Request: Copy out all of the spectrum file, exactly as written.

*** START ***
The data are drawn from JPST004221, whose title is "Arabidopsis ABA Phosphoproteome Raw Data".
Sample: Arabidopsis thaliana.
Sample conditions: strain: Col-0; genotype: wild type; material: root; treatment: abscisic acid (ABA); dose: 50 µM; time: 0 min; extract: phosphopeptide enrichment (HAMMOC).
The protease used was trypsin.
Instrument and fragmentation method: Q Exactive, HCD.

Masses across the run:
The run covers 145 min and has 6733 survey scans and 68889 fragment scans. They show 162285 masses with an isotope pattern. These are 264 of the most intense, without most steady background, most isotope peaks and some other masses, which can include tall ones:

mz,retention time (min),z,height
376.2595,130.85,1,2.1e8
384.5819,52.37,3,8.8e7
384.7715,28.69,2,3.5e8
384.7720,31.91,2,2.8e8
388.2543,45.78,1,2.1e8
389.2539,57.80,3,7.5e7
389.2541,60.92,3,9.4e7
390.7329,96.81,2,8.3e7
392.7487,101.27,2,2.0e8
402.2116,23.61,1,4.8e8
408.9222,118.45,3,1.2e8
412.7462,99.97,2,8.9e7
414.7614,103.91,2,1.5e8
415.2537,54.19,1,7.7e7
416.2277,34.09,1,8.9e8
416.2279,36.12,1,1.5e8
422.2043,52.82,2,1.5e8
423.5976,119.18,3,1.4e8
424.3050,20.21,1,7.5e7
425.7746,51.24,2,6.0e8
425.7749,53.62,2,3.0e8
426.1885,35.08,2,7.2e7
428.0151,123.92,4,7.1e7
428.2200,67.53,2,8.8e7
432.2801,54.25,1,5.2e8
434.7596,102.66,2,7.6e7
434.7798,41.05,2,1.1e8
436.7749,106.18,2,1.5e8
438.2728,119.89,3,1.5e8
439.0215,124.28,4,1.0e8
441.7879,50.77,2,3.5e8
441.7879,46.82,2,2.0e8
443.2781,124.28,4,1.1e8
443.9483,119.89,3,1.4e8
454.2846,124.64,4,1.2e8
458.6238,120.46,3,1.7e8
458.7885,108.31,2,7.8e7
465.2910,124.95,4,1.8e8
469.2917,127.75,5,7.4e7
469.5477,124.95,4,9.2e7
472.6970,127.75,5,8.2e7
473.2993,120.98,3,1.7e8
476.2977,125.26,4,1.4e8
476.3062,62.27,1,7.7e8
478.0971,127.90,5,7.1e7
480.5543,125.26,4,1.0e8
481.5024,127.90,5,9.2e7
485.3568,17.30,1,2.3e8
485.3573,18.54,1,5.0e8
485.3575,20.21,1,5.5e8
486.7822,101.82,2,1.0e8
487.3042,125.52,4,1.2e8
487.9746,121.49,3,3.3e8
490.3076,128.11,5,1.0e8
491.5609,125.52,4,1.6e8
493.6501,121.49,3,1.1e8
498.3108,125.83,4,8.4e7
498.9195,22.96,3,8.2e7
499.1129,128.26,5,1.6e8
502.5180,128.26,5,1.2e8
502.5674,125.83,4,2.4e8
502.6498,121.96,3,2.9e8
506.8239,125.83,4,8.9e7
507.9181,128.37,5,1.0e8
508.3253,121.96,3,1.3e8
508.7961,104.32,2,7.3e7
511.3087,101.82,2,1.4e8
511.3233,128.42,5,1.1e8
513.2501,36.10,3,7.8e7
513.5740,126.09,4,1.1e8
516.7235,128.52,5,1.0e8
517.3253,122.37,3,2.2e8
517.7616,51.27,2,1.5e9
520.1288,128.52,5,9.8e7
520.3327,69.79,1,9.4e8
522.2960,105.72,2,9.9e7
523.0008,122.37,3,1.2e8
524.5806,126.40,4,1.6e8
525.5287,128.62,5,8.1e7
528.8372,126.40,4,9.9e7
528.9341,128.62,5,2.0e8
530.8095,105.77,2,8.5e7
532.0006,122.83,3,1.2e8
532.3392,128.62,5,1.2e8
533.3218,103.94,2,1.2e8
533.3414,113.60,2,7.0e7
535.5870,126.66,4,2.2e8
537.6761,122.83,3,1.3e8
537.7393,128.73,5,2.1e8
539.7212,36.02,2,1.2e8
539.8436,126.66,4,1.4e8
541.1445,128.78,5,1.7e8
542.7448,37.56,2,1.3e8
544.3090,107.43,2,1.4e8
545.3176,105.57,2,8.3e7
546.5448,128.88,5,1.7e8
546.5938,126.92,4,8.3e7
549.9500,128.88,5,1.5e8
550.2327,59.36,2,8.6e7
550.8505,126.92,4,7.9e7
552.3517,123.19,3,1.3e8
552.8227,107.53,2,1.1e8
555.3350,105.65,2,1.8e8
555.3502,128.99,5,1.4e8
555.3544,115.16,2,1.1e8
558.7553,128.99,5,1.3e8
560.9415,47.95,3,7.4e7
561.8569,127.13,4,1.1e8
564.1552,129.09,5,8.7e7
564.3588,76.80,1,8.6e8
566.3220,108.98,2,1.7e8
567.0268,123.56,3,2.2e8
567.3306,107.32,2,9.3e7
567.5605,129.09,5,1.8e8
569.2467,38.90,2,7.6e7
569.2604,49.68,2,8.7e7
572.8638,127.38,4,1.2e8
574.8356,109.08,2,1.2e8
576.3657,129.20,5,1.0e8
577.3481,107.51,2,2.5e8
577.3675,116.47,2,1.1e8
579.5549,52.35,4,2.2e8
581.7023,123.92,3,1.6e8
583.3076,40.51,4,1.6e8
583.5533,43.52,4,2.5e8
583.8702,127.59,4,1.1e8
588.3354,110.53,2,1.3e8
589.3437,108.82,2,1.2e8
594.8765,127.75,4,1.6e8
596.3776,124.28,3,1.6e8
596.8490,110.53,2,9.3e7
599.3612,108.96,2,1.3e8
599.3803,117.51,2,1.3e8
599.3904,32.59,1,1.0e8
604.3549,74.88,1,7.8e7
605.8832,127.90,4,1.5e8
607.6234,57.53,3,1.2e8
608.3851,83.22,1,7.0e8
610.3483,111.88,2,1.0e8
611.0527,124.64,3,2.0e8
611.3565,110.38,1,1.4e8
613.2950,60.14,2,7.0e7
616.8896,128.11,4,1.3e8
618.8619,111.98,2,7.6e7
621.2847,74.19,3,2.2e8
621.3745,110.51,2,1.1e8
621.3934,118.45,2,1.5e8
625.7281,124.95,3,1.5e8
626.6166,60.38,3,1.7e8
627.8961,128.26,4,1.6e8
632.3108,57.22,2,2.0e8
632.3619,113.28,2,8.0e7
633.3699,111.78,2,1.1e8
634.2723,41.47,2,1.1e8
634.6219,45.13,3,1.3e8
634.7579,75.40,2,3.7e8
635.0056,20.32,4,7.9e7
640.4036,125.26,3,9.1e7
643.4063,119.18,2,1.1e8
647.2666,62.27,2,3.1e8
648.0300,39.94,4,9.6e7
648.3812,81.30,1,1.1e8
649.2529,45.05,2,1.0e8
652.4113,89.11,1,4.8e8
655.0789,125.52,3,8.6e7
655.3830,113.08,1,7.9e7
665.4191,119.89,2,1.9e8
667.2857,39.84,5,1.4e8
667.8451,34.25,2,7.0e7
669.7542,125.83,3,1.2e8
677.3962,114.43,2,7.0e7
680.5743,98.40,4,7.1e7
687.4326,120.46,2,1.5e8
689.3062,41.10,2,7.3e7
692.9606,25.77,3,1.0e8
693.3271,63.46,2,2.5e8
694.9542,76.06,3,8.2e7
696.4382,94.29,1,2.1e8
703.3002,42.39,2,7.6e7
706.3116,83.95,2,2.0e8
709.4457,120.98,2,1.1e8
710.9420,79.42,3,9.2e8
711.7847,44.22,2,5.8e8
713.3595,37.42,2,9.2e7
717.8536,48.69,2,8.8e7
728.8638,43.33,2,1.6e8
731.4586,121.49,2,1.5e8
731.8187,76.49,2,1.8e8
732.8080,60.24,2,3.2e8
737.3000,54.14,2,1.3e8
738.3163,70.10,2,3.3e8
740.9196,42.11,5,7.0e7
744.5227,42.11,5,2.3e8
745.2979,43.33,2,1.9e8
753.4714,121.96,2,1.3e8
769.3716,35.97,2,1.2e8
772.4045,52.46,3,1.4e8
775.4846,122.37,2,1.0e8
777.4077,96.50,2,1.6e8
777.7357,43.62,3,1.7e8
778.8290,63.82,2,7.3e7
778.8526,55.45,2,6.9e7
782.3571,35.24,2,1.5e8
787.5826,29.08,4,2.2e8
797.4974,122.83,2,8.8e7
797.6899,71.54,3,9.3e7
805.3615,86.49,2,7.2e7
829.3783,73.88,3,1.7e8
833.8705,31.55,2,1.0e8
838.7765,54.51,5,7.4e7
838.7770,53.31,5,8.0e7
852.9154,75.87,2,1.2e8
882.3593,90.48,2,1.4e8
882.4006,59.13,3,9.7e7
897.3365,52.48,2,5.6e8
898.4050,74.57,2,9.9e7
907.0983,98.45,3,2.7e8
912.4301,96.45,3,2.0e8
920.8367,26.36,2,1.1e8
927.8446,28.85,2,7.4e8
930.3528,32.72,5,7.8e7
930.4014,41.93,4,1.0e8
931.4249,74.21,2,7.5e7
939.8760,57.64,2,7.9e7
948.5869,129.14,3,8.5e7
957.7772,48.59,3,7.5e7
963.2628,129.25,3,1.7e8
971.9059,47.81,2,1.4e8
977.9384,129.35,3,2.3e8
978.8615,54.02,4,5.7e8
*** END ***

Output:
The data are drawn from JPST004221, whose title is "Arabidopsis ABA Phosphoproteome Raw Data".
Sample: Arabidopsis thaliana.
Sample conditions: strain: Col-0; genotype: wild type; material: root; treatment: abscisic acid (ABA); dose: 50 µM; time: 0 min; extract: phosphopeptide enrichment (HAMMOC).
The protease used was trypsin.
Instrument and fragmentation method: Q Exactive, HCD.

Masses across the run:
The run covers 145 min and has 6733 survey scans and 68889 fragment scans. They show 162285 masses with an isotope pattern. These are 264 of the most intense, without most steady background, most isotope peaks and some other masses, which can include tall ones:

mz,retention time (min),z,height
376.2595,130.85,1,2.1e8
384.5819,52.37,3,8.8e7
384.7715,28.69,2,3.5e8
384.7720,31.91,2,2.8e8
388.2543,45.78,1,2.1e8
389.2539,57.80,3,7.5e7
389.2541,60.92,3,9.4e7
390.7329,96.81,2,8.3e7
392.7487,101.27,2,2.0e8
402.2116,23.61,1,4.8e8
408.9222,118.45,3,1.2e8
412.7462,99.97,2,8.9e7
414.7614,103.91,2,1.5e8
415.2537,54.19,1,7.7e7
416.2277,34.09,1,8.9e8
416.2279,36.12,1,1.5e8
422.2043,52.82,2,1.5e8
423.5976,119.18,3,1.4e8
424.3050,20.21,1,7.5e7
425.7746,51.24,2,6.0e8
425.7749,53.62,2,3.0e8
426.1885,35.08,2,7.2e7
428.0151,123.92,4,7.1e7
428.2200,67.53,2,8.8e7
432.2801,54.25,1,5.2e8
434.7596,102.66,2,7.6e7
434.7798,41.05,2,1.1e8
436.7749,106.18,2,1.5e8
438.2728,119.89,3,1.5e8
439.0215,124.28,4,1.0e8
441.7879,50.77,2,3.5e8
441.7879,46.82,2,2.0e8
443.2781,124.28,4,1.1e8
443.9483,119.89,3,1.4e8
454.2846,124.64,4,1.2e8
458.6238,120.46,3,1.7e8
458.7885,108.31,2,7.8e7
465.2910,124.95,4,1.8e8
469.2917,127.75,5,7.4e7
469.5477,124.95,4,9.2e7
472.6970,127.75,5,8.2e7
473.2993,120.98,3,1.7e8
476.2977,125.26,4,1.4e8
476.3062,62.27,1,7.7e8
478.0971,127.90,5,7.1e7
480.5543,125.26,4,1.0e8
481.5024,127.90,5,9.2e7
485.3568,17.30,1,2.3e8
485.3573,18.54,1,5.0e8
485.3575,20.21,1,5.5e8
486.7822,101.82,2,1.0e8
487.3042,125.52,4,1.2e8
487.9746,121.49,3,3.3e8
490.3076,128.11,5,1.0e8
491.5609,125.52,4,1.6e8
493.6501,121.49,3,1.1e8
498.3108,125.83,4,8.4e7
498.9195,22.96,3,8.2e7
499.1129,128.26,5,1.6e8
502.5180,128.26,5,1.2e8
502.5674,125.83,4,2.4e8
502.6498,121.96,3,2.9e8
506.8239,125.83,4,8.9e7
507.9181,128.37,5,1.0e8
508.3253,121.96,3,1.3e8
508.7961,104.32,2,7.3e7
511.3087,101.82,2,1.4e8
511.3233,128.42,5,1.1e8
513.2501,36.10,3,7.8e7
513.5740,126.09,4,1.1e8
516.7235,128.52,5,1.0e8
517.3253,122.37,3,2.2e8
517.7616,51.27,2,1.5e9
520.1288,128.52,5,9.8e7
520.3327,69.79,1,9.4e8
522.2960,105.72,2,9.9e7
523.0008,122.37,3,1.2e8
524.5806,126.40,4,1.6e8
525.5287,128.62,5,8.1e7
528.8372,126.40,4,9.9e7
528.9341,128.62,5,2.0e8
530.8095,105.77,2,8.5e7
532.0006,122.83,3,1.2e8
532.3392,128.62,5,1.2e8
533.3218,103.94,2,1.2e8
533.3414,113.60,2,7.0e7
535.5870,126.66,4,2.2e8
537.6761,122.83,3,1.3e8
537.7393,128.73,5,2.1e8
539.7212,36.02,2,1.2e8
539.8436,126.66,4,1.4e8
541.1445,128.78,5,1.7e8
542.7448,37.56,2,1.3e8
544.3090,107.43,2,1.4e8
545.3176,105.57,2,8.3e7
546.5448,128.88,5,1.7e8
546.5938,126.92,4,8.3e7
549.9500,128.88,5,1.5e8
550.2327,59.36,2,8.6e7
550.8505,126.92,4,7.9e7
552.3517,123.19,3,1.3e8
552.8227,107.53,2,1.1e8
555.3350,105.65,2,1.8e8
555.3502,128.99,5,1.4e8
555.3544,115.16,2,1.1e8
558.7553,128.99,5,1.3e8
560.9415,47.95,3,7.4e7
561.8569,127.13,4,1.1e8
564.1552,129.09,5,8.7e7
564.3588,76.80,1,8.6e8
566.3220,108.98,2,1.7e8
567.0268,123.56,3,2.2e8
567.3306,107.32,2,9.3e7
567.5605,129.09,5,1.8e8
569.2467,38.90,2,7.6e7
569.2604,49.68,2,8.7e7
572.8638,127.38,4,1.2e8
574.8356,109.08,2,1.2e8
576.3657,129.20,5,1.0e8
577.3481,107.51,2,2.5e8
577.3675,116.47,2,1.1e8
579.5549,52.35,4,2.2e8
581.7023,123.92,3,1.6e8
583.3076,40.51,4,1.6e8
583.5533,43.52,4,2.5e8
583.8702,127.59,4,1.1e8
588.3354,110.53,2,1.3e8
589.3437,108.82,2,1.2e8
594.8765,127.75,4,1.6e8
596.3776,124.28,3,1.6e8
596.8490,110.53,2,9.3e7
599.3612,108.96,2,1.3e8
599.3803,117.51,2,1.3e8
599.3904,32.59,1,1.0e8
604.3549,74.88,1,7.8e7
605.8832,127.90,4,1.5e8
607.6234,57.53,3,1.2e8
608.3851,83.22,1,7.0e8
610.3483,111.88,2,1.0e8
611.0527,124.64,3,2.0e8
611.3565,110.38,1,1.4e8
613.2950,60.14,2,7.0e7
616.8896,128.11,4,1.3e8
618.8619,111.98,2,7.6e7
621.2847,74.19,3,2.2e8
621.3745,110.51,2,1.1e8
621.3934,118.45,2,1.5e8
625.7281,124.95,3,1.5e8
626.6166,60.38,3,1.7e8
627.8961,128.26,4,1.6e8
632.3108,57.22,2,2.0e8
632.3619,113.28,2,8.0e7
633.3699,111.78,2,1.1e8
634.2723,41.47,2,1.1e8
634.6219,45.13,3,1.3e8
634.7579,75.40,2,3.7e8
635.0056,20.32,4,7.9e7
640.4036,125.26,3,9.1e7
643.4063,119.18,2,1.1e8
647.2666,62.27,2,3.1e8
648.0300,39.94,4,9.6e7
648.3812,81.30,1,1.1e8
649.2529,45.05,2,1.0e8
652.4113,89.11,1,4.8e8
655.0789,125.52,3,8.6e7
655.3830,113.08,1,7.9e7
665.4191,119.89,2,1.9e8
667.2857,39.84,5,1.4e8
667.8451,34.25,2,7.0e7
669.7542,125.83,3,1.2e8
677.3962,114.43,2,7.0e7
680.5743,98.40,4,7.1e7
687.4326,120.46,2,1.5e8
689.3062,41.10,2,7.3e7
692.9606,25.77,3,1.0e8
693.3271,63.46,2,2.5e8
694.9542,76.06,3,8.2e7
696.4382,94.29,1,2.1e8
703.3002,42.39,2,7.6e7
706.3116,83.95,2,2.0e8
709.4457,120.98,2,1.1e8
710.9420,79.42,3,9.2e8
711.7847,44.22,2,5.8e8
713.3595,37.42,2,9.2e7
717.8536,48.69,2,8.8e7
728.8638,43.33,2,1.6e8
731.4586,121.49,2,1.5e8
731.8187,76.49,2,1.8e8
732.8080,60.24,2,3.2e8
737.3000,54.14,2,1.3e8
738.3163,70.10,2,3.3e8
740.9196,42.11,5,7.0e7
744.5227,42.11,5,2.3e8
745.2979,43.33,2,1.9e8
753.4714,121.96,2,1.3e8
769.3716,35.97,2,1.2e8
772.4045,52.46,3,1.4e8
775.4846,122.37,2,1.0e8
777.4077,96.50,2,1.6e8
777.7357,43.62,3,1.7e8
778.8290,63.82,2,7.3e7
778.8526,55.45,2,6.9e7
782.3571,35.24,2,1.5e8
787.5826,29.08,4,2.2e8
797.4974,122.83,2,8.8e7
797.6899,71.54,3,9.3e7
805.3615,86.49,2,7.2e7
829.3783,73.88,3,1.7e8
833.8705,31.55,2,1.0e8
838.7765,54.51,5,7.4e7
838.7770,53.31,5,8.0e7
852.9154,75.87,2,1.2e8
882.3593,90.48,2,1.4e8
882.4006,59.13,3,9.7e7
897.3365,52.48,2,5.6e8
898.4050,74.57,2,9.9e7
907.0983,98.45,3,2.7e8
912.4301,96.45,3,2.0e8
920.8367,26.36,2,1.1e8
927.8446,28.85,2,7.4e8
930.3528,32.72,5,7.8e7
930.4014,41.93,4,1.0e8
931.4249,74.21,2,7.5e7
939.8760,57.64,2,7.9e7
948.5869,129.14,3,8.5e7
957.7772,48.59,3,7.5e7
963.2628,129.25,3,1.7e8
971.9059,47.81,2,1.4e8
977.9384,129.35,3,2.3e8
978.8615,54.02,4,5.7e8